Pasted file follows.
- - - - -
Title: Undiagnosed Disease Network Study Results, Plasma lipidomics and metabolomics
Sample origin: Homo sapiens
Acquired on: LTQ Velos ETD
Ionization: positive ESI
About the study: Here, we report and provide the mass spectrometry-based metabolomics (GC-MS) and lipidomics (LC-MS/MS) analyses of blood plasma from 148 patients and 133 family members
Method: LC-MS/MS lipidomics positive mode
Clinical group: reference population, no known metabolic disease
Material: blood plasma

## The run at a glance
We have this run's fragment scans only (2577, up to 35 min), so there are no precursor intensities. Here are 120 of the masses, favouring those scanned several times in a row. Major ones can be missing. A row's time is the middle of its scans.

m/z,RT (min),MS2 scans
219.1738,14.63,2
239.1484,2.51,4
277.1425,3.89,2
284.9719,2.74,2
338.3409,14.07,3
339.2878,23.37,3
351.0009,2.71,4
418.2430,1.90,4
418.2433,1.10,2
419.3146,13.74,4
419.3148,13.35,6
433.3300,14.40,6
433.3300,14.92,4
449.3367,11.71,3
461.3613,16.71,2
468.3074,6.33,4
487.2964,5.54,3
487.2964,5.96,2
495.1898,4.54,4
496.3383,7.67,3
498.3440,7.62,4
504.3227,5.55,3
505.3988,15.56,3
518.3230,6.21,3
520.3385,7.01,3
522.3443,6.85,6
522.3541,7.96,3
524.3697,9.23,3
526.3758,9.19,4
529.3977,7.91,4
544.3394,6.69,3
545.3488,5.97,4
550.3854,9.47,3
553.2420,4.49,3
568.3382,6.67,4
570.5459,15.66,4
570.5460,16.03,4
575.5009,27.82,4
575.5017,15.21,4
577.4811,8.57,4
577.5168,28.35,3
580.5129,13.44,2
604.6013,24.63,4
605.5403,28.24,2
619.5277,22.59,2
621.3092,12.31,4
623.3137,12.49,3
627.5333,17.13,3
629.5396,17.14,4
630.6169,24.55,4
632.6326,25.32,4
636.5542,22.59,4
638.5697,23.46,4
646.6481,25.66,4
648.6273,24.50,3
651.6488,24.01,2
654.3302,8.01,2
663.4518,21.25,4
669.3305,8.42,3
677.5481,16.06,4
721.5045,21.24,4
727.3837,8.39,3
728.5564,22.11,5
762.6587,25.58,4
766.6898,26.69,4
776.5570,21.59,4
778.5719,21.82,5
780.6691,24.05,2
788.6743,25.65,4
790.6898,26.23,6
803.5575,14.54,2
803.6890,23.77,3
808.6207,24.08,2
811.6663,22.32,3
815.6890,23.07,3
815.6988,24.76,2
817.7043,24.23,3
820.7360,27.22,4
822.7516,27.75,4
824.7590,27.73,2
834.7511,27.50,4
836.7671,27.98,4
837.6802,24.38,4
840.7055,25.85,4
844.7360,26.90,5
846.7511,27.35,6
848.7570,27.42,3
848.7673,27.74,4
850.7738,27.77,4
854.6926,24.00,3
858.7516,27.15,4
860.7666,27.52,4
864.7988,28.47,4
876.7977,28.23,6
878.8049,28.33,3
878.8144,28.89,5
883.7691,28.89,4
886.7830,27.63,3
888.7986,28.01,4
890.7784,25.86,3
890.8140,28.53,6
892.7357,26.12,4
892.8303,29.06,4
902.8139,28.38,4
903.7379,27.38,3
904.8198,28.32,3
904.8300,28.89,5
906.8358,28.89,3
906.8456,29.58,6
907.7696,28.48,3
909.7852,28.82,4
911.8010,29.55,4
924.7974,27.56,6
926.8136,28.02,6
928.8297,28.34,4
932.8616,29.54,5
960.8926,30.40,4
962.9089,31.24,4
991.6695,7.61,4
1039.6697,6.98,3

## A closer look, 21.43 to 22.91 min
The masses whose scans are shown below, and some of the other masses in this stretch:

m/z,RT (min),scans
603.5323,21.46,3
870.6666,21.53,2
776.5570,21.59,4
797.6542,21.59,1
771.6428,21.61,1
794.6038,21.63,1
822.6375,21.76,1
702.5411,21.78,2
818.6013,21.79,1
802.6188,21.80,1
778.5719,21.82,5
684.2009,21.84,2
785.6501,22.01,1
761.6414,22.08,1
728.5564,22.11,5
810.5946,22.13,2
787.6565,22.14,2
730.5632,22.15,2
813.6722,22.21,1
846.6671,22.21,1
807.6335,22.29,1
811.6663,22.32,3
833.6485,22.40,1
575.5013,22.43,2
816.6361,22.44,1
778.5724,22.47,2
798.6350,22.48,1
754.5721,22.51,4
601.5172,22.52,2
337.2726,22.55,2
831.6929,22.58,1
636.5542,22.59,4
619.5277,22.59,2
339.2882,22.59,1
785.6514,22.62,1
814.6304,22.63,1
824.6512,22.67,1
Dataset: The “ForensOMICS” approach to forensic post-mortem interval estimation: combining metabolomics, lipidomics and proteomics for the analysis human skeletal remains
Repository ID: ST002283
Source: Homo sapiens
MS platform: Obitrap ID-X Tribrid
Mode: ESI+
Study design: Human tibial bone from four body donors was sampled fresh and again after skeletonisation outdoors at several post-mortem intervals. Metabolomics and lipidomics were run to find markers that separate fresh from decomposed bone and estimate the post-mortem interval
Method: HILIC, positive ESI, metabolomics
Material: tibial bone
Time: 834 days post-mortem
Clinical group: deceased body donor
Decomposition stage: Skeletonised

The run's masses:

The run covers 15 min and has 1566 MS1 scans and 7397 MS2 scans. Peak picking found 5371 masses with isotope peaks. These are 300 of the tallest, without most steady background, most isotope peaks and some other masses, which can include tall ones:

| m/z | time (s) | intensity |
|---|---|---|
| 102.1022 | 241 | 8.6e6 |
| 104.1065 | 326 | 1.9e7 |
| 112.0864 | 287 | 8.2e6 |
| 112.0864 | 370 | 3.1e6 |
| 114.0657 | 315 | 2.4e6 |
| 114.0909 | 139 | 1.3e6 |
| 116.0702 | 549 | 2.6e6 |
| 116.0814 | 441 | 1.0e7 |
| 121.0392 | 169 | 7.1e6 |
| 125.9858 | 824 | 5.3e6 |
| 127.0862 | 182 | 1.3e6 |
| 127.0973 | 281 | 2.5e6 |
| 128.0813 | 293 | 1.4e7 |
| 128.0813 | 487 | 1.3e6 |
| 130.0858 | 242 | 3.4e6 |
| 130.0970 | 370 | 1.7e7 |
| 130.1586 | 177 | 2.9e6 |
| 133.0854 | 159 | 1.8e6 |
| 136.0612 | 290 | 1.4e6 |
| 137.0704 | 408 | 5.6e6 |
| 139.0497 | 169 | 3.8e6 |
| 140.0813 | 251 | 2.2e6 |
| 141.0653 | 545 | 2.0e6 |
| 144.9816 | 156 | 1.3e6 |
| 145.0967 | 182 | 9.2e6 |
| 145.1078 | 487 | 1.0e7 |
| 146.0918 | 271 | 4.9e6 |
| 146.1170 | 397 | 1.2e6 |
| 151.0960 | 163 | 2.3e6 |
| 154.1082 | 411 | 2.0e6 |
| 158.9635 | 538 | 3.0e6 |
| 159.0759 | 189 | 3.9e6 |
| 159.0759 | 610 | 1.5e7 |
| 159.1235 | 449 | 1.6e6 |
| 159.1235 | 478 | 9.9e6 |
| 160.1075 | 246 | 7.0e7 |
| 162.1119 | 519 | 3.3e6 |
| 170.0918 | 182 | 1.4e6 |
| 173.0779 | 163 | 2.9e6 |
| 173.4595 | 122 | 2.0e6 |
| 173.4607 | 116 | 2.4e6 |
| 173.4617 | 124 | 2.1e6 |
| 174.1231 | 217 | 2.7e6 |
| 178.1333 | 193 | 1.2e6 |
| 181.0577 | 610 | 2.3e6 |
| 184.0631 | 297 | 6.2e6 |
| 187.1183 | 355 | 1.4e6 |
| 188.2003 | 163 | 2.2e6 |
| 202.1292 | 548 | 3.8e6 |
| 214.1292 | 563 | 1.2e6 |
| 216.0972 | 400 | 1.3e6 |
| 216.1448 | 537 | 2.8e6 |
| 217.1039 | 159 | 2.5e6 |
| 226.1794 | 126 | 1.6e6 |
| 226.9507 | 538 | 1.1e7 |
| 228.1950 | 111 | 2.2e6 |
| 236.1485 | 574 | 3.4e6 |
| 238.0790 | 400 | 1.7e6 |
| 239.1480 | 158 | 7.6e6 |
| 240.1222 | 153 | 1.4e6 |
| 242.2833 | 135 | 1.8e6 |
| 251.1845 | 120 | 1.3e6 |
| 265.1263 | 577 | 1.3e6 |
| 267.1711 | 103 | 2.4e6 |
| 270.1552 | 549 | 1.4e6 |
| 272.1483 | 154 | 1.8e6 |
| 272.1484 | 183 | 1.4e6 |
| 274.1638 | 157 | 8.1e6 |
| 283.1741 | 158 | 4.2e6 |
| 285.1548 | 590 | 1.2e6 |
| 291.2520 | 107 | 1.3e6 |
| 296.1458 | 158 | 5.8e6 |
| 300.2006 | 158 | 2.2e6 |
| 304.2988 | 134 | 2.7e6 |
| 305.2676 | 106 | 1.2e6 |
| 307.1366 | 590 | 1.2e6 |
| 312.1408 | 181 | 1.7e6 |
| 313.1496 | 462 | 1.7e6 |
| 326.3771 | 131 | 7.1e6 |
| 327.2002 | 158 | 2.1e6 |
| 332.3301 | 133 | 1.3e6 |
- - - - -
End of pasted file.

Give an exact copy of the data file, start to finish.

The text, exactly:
Title: Undiagnosed Disease Network Study Results, Plasma lipidomics and metabolomics
Sample origin: Homo sapiens
Acquired on: LTQ Velos ETD
Ionization: positive ESI
About the study: Here, we report and provide the mass spectrometry-based metabolomics (GC-MS) and lipidomics (LC-MS/MS) analyses of blood plasma from 148 patients and 133 family members
Method: LC-MS/MS lipidomics positive mode
Clinical group: reference population, no known metabolic disease
Material: blood plasma

## The run at a glance
We have this run's fragment scans only (2577, up to 35 min), so there are no precursor intensities. Here are 120 of the masses, favouring those scanned several times in a row. Major ones can be missing. A row's time is the middle of its scans.

m/z,RT (min),MS2 scans
219.1738,14.63,2
239.1484,2.51,4
277.1425,3.89,2
284.9719,2.74,2
338.3409,14.07,3
339.2878,23.37,3
351.0009,2.71,4
418.2430,1.90,4
418.2433,1.10,2
419.3146,13.74,4
419.3148,13.35,6
433.3300,14.40,6
433.3300,14.92,4
449.3367,11.71,3
461.3613,16.71,2
468.3074,6.33,4
487.2964,5.54,3
487.2964,5.96,2
495.1898,4.54,4
496.3383,7.67,3
498.3440,7.62,4
504.3227,5.55,3
505.3988,15.56,3
518.3230,6.21,3
520.3385,7.01,3
522.3443,6.85,6
522.3541,7.96,3
524.3697,9.23,3
526.3758,9.19,4
529.3977,7.91,4
544.3394,6.69,3
545.3488,5.97,4
550.3854,9.47,3
553.2420,4.49,3
568.3382,6.67,4
570.5459,15.66,4
570.5460,16.03,4
575.5009,27.82,4
575.5017,15.21,4
577.4811,8.57,4
577.5168,28.35,3
580.5129,13.44,2
604.6013,24.63,4
605.5403,28.24,2
619.5277,22.59,2
621.3092,12.31,4
623.3137,12.49,3
627.5333,17.13,3
629.5396,17.14,4
630.6169,24.55,4
632.6326,25.32,4
636.5542,22.59,4
638.5697,23.46,4
646.6481,25.66,4
648.6273,24.50,3
651.6488,24.01,2
654.3302,8.01,2
663.4518,21.25,4
669.3305,8.42,3
677.5481,16.06,4
721.5045,21.24,4
727.3837,8.39,3
728.5564,22.11,5
762.6587,25.58,4
766.6898,26.69,4
776.5570,21.59,4
778.5719,21.82,5
780.6691,24.05,2
788.6743,25.65,4
790.6898,26.23,6
803.5575,14.54,2
803.6890,23.77,3
808.6207,24.08,2
811.6663,22.32,3
815.6890,23.07,3
815.6988,24.76,2
817.7043,24.23,3
820.7360,27.22,4
822.7516,27.75,4
824.7590,27.73,2
834.7511,27.50,4
836.7671,27.98,4
837.6802,24.38,4
840.7055,25.85,4
844.7360,26.90,5
846.7511,27.35,6
848.7570,27.42,3
848.7673,27.74,4
850.7738,27.77,4
854.6926,24.00,3
858.7516,27.15,4
860.7666,27.52,4
864.7988,28.47,4
876.7977,28.23,6
878.8049,28.33,3
878.8144,28.89,5
883.7691,28.89,4
886.7830,27.63,3
888.7986,28.01,4
890.7784,25.86,3
890.8140,28.53,6
892.7357,26.12,4
892.8303,29.06,4
902.8139,28.38,4
903.7379,27.38,3
904.8198,28.32,3
904.8300,28.89,5
906.8358,28.89,3
906.8456,29.58,6
907.7696,28.48,3
909.7852,28.82,4
911.8010,29.55,4
924.7974,27.56,6
926.8136,28.02,6
928.8297,28.34,4
932.8616,29.54,5
960.8926,30.40,4
962.9089,31.24,4
991.6695,7.61,4
1039.6697,6.98,3

## A closer look, 21.43 to 22.91 min
The masses whose scans are shown below, and some of the other masses in this stretch:

m/z,RT (min),scans
603.5323,21.46,3
870.6666,21.53,2
776.5570,21.59,4
797.6542,21.59,1
771.6428,21.61,1
794.6038,21.63,1
822.6375,21.76,1
702.5411,21.78,2
818.6013,21.79,1
802.6188,21.80,1
778.5719,21.82,5
684.2009,21.84,2
785.6501,22.01,1
761.6414,22.08,1
728.5564,22.11,5
810.5946,22.13,2
787.6565,22.14,2
730.5632,22.15,2
813.6722,22.21,1
846.6671,22.21,1
807.6335,22.29,1
811.6663,22.32,3
833.6485,22.40,1
575.5013,22.43,2
816.6361,22.44,1
778.5724,22.47,2
798.6350,22.48,1
754.5721,22.51,4
601.5172,22.52,2
337.2726,22.55,2
831.6929,22.58,1
636.5542,22.59,4
619.5277,22.59,2
339.2882,22.59,1
785.6514,22.62,1
814.6304,22.63,1
824.6512,22.67,1
Dataset: The “ForensOMICS” approach to forensic post-mortem interval estimation: combining metabolomics, lipidomics and proteomics for the analysis human skeletal remains
Repository ID: ST002283
Source: Homo sapiens
MS platform: Obitrap ID-X Tribrid
Mode: ESI+
Study design: Human tibial bone from four body donors was sampled fresh and again after skeletonisation outdoors at several post-mortem intervals. Metabolomics and lipidomics were run to find markers that separate fresh from decomposed bone and estimate the post-mortem interval
Method: HILIC, positive ESI, metabolomics
Material: tibial bone
Time: 834 days post-mortem
Clinical group: deceased body donor
Decomposition stage: Skeletonised

The run's masses:

The run covers 15 min and has 1566 MS1 scans and 7397 MS2 scans. Peak picking found 5371 masses with isotope peaks. These are 300 of the tallest, without most steady background, most isotope peaks and some other masses, which can include tall ones:

| m/z | time (s) | intensity |
|---|---|---|
| 102.1022 | 241 | 8.6e6 |
| 104.1065 | 326 | 1.9e7 |
| 112.0864 | 287 | 8.2e6 |
| 112.0864 | 370 | 3.1e6 |
| 114.0657 | 315 | 2.4e6 |
| 114.0909 | 139 | 1.3e6 |
| 116.0702 | 549 | 2.6e6 |
| 116.0814 | 441 | 1.0e7 |
| 121.0392 | 169 | 7.1e6 |
| 125.9858 | 824 | 5.3e6 |
| 127.0862 | 182 | 1.3e6 |
| 127.0973 | 281 | 2.5e6 |
| 128.0813 | 293 | 1.4e7 |
| 128.0813 | 487 | 1.3e6 |
| 130.0858 | 242 | 3.4e6 |
| 130.0970 | 370 | 1.7e7 |
| 130.1586 | 177 | 2.9e6 |
| 133.0854 | 159 | 1.8e6 |
| 136.0612 | 290 | 1.4e6 |
| 137.0704 | 408 | 5.6e6 |
| 139.0497 | 169 | 3.8e6 |
| 140.0813 | 251 | 2.2e6 |
| 141.0653 | 545 | 2.0e6 |
| 144.9816 | 156 | 1.3e6 |
| 145.0967 | 182 | 9.2e6 |
| 145.1078 | 487 | 1.0e7 |
| 146.0918 | 271 | 4.9e6 |
| 146.1170 | 397 | 1.2e6 |
| 151.0960 | 163 | 2.3e6 |
| 154.1082 | 411 | 2.0e6 |
| 158.9635 | 538 | 3.0e6 |
| 159.0759 | 189 | 3.9e6 |
| 159.0759 | 610 | 1.5e7 |
| 159.1235 | 449 | 1.6e6 |
| 159.1235 | 478 | 9.9e6 |
| 160.1075 | 246 | 7.0e7 |
| 162.1119 | 519 | 3.3e6 |
| 170.0918 | 182 | 1.4e6 |
| 173.0779 | 163 | 2.9e6 |
| 173.4595 | 122 | 2.0e6 |
| 173.4607 | 116 | 2.4e6 |
| 173.4617 | 124 | 2.1e6 |
| 174.1231 | 217 | 2.7e6 |
| 178.1333 | 193 | 1.2e6 |
| 181.0577 | 610 | 2.3e6 |
| 184.0631 | 297 | 6.2e6 |
| 187.1183 | 355 | 1.4e6 |
| 188.2003 | 163 | 2.2e6 |
| 202.1292 | 548 | 3.8e6 |
| 214.1292 | 563 | 1.2e6 |
| 216.0972 | 400 | 1.3e6 |
| 216.1448 | 537 | 2.8e6 |
| 217.1039 | 159 | 2.5e6 |
| 226.1794 | 126 | 1.6e6 |
| 226.9507 | 538 | 1.1e7 |
| 228.1950 | 111 | 2.2e6 |
| 236.1485 | 574 | 3.4e6 |
| 238.0790 | 400 | 1.7e6 |
| 239.1480 | 158 | 7.6e6 |
| 240.1222 | 153 | 1.4e6 |
| 242.2833 | 135 | 1.8e6 |
| 251.1845 | 120 | 1.3e6 |
| 265.1263 | 577 | 1.3e6 |
| 267.1711 | 103 | 2.4e6 |
| 270.1552 | 549 | 1.4e6 |
| 272.1483 | 154 | 1.8e6 |
| 272.1484 | 183 | 1.4e6 |
| 274.1638 | 157 | 8.1e6 |
| 283.1741 | 158 | 4.2e6 |
| 285.1548 | 590 | 1.2e6 |
| 291.2520 | 107 | 1.3e6 |
| 296.1458 | 158 | 5.8e6 |
| 300.2006 | 158 | 2.2e6 |
| 304.2988 | 134 | 2.7e6 |
| 305.2676 | 106 | 1.2e6 |
| 307.1366 | 590 | 1.2e6 |
| 312.1408 | 181 | 1.7e6 |
| 313.1496 | 462 | 1.7e6 |
| 326.3771 | 131 | 7.1e6 |
| 327.2002 | 158 | 2.1e6 |
| 332.3301 | 133 | 1.3e6 |